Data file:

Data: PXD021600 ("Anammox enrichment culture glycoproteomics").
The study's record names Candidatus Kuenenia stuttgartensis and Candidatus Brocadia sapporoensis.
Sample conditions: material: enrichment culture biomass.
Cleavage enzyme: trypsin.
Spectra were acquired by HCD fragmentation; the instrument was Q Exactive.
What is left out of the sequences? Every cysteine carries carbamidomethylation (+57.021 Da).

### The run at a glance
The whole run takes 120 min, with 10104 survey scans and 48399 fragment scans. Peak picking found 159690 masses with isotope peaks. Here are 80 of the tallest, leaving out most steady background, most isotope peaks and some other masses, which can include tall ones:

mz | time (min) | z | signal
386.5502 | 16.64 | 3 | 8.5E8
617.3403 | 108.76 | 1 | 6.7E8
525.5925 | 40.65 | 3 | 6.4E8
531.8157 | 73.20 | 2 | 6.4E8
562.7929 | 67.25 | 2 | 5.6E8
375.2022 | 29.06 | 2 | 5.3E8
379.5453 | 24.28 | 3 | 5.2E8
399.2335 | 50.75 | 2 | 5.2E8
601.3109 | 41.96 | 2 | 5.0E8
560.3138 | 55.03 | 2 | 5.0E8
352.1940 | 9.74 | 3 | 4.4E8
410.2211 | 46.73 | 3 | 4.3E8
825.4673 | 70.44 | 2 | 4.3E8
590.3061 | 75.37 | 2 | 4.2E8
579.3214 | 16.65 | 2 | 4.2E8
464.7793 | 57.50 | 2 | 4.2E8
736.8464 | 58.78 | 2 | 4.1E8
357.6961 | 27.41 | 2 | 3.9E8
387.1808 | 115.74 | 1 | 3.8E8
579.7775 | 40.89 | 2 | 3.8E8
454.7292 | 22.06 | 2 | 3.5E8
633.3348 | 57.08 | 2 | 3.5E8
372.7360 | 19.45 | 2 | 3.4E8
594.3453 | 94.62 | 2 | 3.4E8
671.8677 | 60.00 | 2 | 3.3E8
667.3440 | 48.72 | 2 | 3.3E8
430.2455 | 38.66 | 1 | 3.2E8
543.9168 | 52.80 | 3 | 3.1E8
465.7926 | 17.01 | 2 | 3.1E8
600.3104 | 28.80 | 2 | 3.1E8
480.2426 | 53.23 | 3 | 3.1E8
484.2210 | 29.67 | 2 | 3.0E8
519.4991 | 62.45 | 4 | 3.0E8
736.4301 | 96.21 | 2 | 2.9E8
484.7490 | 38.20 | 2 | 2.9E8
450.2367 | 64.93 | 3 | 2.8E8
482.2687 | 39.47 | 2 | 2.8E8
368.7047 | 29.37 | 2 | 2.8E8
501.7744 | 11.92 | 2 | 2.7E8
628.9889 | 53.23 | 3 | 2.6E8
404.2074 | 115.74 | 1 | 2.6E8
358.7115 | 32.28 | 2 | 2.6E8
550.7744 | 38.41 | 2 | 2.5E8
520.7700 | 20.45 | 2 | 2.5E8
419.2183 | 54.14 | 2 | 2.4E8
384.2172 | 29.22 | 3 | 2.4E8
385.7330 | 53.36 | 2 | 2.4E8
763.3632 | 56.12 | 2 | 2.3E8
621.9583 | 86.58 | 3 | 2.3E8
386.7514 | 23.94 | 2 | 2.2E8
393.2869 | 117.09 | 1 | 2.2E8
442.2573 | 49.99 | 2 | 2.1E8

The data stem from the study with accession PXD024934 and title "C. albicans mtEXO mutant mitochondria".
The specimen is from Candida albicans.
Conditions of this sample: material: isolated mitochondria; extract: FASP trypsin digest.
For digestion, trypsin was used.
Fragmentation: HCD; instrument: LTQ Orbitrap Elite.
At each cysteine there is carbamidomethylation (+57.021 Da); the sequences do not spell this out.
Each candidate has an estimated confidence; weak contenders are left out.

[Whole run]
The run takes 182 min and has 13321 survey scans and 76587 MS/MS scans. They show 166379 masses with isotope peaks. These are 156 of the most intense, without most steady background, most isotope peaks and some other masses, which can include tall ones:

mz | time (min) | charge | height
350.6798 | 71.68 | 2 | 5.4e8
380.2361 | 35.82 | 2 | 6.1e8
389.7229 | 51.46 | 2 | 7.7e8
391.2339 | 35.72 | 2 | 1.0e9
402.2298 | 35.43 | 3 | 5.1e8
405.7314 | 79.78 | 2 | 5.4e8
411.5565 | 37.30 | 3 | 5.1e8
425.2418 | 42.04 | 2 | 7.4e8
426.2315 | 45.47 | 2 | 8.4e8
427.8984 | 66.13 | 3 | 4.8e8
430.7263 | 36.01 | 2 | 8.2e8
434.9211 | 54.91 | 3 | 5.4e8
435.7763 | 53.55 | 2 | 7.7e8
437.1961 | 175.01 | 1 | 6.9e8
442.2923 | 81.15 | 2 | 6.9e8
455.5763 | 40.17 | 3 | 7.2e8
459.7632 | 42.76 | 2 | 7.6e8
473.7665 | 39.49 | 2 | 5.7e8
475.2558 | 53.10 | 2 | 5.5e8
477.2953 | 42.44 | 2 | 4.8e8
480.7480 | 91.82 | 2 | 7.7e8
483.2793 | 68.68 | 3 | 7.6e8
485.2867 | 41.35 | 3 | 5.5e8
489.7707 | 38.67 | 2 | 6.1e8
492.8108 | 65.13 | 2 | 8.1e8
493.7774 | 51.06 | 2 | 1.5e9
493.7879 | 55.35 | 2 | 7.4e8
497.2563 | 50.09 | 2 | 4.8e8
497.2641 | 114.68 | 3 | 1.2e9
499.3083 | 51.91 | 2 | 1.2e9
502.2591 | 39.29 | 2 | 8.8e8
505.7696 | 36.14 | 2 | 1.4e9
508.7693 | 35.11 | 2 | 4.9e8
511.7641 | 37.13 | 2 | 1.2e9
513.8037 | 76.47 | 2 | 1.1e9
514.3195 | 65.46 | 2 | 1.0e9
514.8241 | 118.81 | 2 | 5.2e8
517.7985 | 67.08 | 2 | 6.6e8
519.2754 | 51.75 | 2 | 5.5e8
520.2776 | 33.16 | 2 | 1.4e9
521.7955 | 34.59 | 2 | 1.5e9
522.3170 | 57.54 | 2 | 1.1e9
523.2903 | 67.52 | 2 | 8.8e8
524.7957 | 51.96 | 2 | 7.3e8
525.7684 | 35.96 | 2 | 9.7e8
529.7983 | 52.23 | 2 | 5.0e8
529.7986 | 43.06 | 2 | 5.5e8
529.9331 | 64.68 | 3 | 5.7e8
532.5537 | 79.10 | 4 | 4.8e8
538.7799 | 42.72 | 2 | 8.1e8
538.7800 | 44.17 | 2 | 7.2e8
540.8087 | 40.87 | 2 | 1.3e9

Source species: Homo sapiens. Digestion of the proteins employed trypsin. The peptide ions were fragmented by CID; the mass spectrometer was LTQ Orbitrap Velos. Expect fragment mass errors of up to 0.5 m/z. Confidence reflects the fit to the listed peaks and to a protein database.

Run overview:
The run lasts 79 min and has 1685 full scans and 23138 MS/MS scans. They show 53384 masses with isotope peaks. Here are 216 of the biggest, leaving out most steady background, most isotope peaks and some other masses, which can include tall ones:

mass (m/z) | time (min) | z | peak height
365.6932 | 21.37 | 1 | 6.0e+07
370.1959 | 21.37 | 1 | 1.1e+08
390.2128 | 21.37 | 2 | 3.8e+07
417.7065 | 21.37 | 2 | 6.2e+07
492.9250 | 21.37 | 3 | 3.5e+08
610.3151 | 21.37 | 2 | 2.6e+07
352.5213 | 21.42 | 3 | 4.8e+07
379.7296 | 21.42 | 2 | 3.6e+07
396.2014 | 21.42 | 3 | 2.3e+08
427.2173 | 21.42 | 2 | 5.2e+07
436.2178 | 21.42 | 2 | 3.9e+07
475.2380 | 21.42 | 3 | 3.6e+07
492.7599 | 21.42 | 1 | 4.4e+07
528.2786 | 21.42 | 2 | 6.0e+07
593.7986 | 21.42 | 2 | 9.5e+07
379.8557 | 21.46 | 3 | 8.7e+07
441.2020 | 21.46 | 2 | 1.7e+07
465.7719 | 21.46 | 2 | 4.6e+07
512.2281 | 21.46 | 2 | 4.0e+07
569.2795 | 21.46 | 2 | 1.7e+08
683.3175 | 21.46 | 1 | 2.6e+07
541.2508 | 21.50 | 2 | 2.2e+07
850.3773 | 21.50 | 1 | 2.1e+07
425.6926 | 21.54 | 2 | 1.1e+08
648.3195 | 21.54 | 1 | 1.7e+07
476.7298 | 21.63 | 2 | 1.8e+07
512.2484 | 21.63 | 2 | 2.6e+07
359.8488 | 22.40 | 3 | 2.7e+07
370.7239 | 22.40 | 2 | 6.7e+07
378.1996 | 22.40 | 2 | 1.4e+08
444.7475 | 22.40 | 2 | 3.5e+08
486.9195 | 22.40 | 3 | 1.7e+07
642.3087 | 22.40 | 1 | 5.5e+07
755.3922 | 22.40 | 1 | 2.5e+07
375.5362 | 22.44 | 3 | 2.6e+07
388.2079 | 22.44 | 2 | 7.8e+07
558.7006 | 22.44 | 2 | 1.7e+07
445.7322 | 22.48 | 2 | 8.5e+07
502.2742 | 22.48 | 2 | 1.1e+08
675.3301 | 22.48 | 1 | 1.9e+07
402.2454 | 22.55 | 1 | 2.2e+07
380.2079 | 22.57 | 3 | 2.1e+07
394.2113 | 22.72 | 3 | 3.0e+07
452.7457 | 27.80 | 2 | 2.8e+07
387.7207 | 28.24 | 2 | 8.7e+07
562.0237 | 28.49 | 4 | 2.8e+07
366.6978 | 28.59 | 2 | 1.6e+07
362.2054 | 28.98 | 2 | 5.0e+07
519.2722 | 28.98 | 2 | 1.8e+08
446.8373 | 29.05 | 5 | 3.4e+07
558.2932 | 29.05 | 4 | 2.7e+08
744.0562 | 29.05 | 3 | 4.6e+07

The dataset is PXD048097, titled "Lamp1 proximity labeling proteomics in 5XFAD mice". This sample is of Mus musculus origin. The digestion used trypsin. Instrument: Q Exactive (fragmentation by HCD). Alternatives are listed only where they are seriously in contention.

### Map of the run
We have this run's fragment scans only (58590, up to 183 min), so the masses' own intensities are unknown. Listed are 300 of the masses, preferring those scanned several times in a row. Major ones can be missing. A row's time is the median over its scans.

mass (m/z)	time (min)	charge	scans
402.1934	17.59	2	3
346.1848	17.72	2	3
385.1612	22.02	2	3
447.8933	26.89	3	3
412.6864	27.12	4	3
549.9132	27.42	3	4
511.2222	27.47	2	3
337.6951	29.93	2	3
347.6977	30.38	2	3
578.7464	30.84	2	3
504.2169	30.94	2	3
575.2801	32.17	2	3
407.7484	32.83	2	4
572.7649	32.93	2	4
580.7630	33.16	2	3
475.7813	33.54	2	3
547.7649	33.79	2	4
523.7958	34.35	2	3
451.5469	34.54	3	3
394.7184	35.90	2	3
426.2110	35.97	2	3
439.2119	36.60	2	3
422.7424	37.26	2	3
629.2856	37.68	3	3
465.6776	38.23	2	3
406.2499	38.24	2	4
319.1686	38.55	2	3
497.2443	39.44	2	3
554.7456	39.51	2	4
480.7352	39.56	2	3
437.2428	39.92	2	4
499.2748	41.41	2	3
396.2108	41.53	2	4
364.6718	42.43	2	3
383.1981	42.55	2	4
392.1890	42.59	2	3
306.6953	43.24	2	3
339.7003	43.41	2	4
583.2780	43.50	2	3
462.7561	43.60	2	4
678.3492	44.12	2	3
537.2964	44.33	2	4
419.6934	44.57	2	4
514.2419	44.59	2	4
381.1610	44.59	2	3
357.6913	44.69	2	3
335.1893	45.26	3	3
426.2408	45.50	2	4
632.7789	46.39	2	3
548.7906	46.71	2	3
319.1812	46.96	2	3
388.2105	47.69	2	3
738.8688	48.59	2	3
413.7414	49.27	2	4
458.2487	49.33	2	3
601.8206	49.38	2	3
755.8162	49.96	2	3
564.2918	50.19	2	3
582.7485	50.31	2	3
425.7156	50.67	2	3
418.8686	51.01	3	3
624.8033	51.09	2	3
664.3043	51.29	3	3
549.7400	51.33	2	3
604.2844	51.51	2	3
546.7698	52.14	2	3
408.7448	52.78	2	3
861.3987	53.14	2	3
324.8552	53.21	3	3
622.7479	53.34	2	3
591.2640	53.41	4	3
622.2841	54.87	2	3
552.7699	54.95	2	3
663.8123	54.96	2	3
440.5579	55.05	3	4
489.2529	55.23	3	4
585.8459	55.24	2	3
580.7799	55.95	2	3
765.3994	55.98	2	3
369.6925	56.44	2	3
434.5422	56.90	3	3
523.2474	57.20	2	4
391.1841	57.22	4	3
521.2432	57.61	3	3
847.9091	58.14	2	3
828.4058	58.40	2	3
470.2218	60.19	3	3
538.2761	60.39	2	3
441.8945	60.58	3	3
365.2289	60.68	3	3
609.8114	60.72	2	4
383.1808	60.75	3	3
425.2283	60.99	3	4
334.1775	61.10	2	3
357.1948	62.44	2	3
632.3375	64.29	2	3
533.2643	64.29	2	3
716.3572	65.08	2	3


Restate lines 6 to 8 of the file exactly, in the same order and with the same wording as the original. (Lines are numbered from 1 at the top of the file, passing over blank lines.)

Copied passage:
What is left out of the sequences? Every cysteine carries carbamidomethylation (+57.021 Da).

### The run at a glance
The whole run takes 120 min, with 10104 survey scans and 48399 fragment scans. Peak picking found 159690 masses with isotope peaks. Here are 80 of the tallest, leaving out most steady background, most isotope peaks and some other masses, which can include tall ones: